Acoustic wireless sensing for environmental monitoring
Date of Award
Master of Engineering Science
School of Engineering
Computing, Health and Science
Associate Professor Adam Osseiran
The European House Borer (EHB) is a timber pest which attacks dead timber. This pest can cause large scale damage to wooden structures and has already spread throughout many parts of the world. The larvae usually remains undetected for many years while it busily inflicts irrevocable and substantial harm to the timber. Since the pest was first discovered in Western Australia in 2004 the Government has endeavoured to extinguish its existence. In this research, an electronic sensor has been developed in order to detect the presence of EHB larvae in timber. Only an accurate detection can allow for selective treatment, which is required in order to eliminate the pest. In the past no reliable detection methods were available. However, with the developed acoustic sensing device, non-destructive and reliable detection of EHB is now possible. The developed handheld device is capable of analysing the acoustic emissions from a timber structure which allows for determining whether or not EHB is present in its vicinity. Depending on the level of the infestation, the detection can take as little as a few seconds. The tests, which have been carried out on infested timber beams in a secured laboratory, show a reliable detection of the larvae over a distance of several metres. The research discusses the challenges encountered throughout the development of the acoustic sensor and the limitations of the technology. Also presented are other potential applications for the device and areas which require further research in order to improve the efficiency of the sensor.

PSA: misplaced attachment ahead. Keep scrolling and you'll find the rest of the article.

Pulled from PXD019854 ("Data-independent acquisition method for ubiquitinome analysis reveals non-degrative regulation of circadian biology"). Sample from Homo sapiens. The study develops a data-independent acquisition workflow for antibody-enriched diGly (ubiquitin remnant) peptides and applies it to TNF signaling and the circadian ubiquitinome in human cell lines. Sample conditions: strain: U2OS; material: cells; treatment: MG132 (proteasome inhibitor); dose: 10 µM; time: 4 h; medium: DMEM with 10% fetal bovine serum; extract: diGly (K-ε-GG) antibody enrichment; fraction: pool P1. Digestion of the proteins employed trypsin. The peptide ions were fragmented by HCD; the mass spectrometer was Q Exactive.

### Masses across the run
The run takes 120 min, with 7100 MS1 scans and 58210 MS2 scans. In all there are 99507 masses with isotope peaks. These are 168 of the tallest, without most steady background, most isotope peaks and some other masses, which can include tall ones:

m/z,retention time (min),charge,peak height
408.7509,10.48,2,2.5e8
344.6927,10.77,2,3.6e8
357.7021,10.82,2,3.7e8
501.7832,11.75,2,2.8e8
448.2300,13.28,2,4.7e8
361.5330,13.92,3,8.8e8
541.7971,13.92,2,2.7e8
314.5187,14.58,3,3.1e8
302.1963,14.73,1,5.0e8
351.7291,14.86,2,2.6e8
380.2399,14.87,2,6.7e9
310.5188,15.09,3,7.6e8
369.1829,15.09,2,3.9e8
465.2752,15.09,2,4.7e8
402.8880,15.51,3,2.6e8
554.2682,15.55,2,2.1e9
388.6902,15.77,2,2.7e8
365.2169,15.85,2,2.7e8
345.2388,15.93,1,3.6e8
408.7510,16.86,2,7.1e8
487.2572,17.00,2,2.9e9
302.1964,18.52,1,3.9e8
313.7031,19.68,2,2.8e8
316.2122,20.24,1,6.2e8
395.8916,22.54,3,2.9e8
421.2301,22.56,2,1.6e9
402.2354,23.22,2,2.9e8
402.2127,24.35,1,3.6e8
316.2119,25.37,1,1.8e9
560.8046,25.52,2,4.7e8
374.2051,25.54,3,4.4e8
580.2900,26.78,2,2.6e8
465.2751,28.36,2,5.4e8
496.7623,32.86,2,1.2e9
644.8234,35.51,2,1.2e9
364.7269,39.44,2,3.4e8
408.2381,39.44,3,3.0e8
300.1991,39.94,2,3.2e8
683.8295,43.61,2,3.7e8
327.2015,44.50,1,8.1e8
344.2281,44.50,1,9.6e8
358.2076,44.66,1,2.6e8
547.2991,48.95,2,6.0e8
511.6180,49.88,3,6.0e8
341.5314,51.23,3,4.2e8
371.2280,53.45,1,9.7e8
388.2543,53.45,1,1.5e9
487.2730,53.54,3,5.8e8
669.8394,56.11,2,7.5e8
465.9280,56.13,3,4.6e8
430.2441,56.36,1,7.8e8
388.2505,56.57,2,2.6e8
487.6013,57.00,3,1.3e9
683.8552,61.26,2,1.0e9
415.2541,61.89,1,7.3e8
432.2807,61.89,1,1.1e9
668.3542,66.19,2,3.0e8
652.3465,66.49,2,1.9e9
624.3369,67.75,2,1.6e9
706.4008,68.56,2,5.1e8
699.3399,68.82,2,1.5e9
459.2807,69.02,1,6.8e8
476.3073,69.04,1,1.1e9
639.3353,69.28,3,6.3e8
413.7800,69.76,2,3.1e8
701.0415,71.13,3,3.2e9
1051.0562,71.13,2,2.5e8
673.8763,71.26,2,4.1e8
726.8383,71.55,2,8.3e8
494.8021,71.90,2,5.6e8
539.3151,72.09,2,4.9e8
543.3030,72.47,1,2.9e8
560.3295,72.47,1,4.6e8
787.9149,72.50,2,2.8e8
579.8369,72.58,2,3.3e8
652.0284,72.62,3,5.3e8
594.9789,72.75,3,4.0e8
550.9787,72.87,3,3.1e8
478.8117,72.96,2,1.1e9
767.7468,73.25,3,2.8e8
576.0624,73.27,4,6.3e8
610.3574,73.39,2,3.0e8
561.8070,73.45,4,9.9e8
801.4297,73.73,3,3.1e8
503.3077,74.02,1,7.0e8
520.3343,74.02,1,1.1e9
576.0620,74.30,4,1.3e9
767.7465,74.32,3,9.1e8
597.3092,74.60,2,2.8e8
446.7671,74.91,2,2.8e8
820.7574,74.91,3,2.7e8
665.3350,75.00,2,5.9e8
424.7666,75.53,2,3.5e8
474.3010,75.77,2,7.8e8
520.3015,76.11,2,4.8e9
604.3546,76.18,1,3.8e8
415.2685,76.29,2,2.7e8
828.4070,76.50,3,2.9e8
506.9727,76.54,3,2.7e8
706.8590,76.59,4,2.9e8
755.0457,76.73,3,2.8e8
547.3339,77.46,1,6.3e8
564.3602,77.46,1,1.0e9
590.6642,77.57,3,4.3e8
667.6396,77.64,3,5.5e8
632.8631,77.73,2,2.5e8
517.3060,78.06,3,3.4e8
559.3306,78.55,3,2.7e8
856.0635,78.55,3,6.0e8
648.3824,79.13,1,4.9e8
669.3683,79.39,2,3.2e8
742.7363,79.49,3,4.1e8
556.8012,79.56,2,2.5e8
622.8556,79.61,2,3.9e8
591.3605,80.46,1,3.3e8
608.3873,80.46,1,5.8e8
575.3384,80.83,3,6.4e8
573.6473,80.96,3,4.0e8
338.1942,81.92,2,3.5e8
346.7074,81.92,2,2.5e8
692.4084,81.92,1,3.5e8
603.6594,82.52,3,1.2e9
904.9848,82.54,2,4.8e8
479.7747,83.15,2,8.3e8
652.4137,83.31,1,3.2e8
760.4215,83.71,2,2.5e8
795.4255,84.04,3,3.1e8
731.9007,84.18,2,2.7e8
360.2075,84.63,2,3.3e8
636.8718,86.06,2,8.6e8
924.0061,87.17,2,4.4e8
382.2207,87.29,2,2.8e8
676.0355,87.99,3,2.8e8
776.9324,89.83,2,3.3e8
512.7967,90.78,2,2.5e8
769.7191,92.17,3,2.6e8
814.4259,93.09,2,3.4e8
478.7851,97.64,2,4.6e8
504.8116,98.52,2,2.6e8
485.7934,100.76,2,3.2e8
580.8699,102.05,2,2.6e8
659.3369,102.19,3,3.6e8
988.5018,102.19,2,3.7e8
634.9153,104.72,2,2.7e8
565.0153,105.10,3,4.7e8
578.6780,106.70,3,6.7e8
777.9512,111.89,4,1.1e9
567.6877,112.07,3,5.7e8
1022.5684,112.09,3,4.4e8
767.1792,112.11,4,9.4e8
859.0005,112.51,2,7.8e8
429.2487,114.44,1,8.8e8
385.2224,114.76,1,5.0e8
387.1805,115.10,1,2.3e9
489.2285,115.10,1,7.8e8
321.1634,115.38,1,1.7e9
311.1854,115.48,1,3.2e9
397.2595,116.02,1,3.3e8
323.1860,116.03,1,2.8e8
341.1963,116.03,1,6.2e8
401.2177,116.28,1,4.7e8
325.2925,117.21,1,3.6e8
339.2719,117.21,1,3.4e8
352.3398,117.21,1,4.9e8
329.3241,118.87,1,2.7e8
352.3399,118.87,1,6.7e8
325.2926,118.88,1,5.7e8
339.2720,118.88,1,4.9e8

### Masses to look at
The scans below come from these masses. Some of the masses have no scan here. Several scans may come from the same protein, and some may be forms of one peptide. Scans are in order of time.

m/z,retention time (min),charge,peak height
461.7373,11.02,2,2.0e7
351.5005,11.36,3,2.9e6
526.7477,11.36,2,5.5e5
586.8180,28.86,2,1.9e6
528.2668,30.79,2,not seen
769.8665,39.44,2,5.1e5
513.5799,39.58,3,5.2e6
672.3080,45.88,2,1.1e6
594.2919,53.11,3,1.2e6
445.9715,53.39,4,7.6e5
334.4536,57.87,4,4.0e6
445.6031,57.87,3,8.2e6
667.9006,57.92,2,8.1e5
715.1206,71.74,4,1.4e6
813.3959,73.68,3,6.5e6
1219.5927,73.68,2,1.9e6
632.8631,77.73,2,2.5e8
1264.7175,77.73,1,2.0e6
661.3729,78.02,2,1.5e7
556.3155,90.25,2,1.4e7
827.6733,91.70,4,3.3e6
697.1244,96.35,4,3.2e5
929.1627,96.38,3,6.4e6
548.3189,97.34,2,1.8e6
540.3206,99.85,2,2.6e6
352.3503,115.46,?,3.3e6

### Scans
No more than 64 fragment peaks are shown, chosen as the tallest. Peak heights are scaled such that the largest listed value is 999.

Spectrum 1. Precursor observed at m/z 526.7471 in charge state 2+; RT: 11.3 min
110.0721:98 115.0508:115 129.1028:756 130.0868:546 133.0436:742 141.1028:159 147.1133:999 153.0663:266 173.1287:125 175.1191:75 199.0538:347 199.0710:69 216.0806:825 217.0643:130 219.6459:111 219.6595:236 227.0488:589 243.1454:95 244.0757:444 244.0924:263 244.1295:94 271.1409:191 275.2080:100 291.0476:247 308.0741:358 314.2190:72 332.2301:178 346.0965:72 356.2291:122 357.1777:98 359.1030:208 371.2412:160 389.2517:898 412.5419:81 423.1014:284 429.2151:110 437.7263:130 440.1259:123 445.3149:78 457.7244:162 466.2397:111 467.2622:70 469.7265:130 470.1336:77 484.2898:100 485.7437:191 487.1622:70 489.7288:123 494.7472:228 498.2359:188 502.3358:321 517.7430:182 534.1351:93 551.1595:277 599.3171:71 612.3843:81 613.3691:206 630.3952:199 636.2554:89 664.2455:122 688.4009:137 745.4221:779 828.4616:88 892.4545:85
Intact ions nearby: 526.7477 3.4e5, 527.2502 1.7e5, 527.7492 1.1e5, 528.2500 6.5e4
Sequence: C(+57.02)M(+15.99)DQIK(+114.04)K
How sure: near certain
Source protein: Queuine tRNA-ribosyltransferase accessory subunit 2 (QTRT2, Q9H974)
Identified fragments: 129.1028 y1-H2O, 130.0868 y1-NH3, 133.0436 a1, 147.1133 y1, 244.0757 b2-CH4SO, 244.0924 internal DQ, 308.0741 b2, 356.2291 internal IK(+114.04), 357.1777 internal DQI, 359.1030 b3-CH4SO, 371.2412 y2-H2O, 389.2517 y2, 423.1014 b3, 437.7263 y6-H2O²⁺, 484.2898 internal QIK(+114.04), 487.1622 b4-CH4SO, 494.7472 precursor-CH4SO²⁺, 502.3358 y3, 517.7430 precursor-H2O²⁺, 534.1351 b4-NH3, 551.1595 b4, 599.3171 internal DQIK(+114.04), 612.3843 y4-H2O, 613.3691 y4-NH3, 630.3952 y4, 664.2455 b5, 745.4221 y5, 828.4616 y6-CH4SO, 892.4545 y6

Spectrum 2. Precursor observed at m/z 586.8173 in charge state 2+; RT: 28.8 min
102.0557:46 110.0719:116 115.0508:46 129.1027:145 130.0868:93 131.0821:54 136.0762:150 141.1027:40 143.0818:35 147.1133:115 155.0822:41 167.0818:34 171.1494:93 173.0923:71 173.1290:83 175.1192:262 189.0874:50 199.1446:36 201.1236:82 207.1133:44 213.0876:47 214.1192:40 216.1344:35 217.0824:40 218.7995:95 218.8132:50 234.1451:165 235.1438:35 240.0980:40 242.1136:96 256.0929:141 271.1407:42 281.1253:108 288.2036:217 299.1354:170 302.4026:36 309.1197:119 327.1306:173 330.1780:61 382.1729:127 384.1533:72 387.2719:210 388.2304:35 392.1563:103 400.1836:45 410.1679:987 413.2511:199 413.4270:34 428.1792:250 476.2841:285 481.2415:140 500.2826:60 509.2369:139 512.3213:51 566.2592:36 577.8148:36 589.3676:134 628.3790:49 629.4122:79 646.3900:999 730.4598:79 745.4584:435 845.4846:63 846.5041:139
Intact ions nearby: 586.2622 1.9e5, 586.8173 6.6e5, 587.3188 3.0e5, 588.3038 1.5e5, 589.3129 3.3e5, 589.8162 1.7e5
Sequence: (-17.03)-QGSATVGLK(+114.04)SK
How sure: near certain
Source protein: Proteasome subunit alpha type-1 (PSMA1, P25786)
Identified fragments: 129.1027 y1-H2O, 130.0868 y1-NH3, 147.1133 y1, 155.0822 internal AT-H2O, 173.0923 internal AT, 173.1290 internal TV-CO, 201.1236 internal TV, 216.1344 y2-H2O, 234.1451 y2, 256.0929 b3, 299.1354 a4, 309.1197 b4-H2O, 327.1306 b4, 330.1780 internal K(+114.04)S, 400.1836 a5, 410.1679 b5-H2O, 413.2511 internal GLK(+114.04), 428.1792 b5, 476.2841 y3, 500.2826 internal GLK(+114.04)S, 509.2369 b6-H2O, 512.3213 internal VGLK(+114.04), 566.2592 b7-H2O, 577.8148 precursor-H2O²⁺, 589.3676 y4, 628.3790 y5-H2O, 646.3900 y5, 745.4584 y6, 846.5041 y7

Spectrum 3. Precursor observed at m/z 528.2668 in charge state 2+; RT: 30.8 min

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Jacquemai, I. (2011). Acoustic wireless sensing for environmental monitoring. Retrieved from http://ro.ecu.edu.au/theses/395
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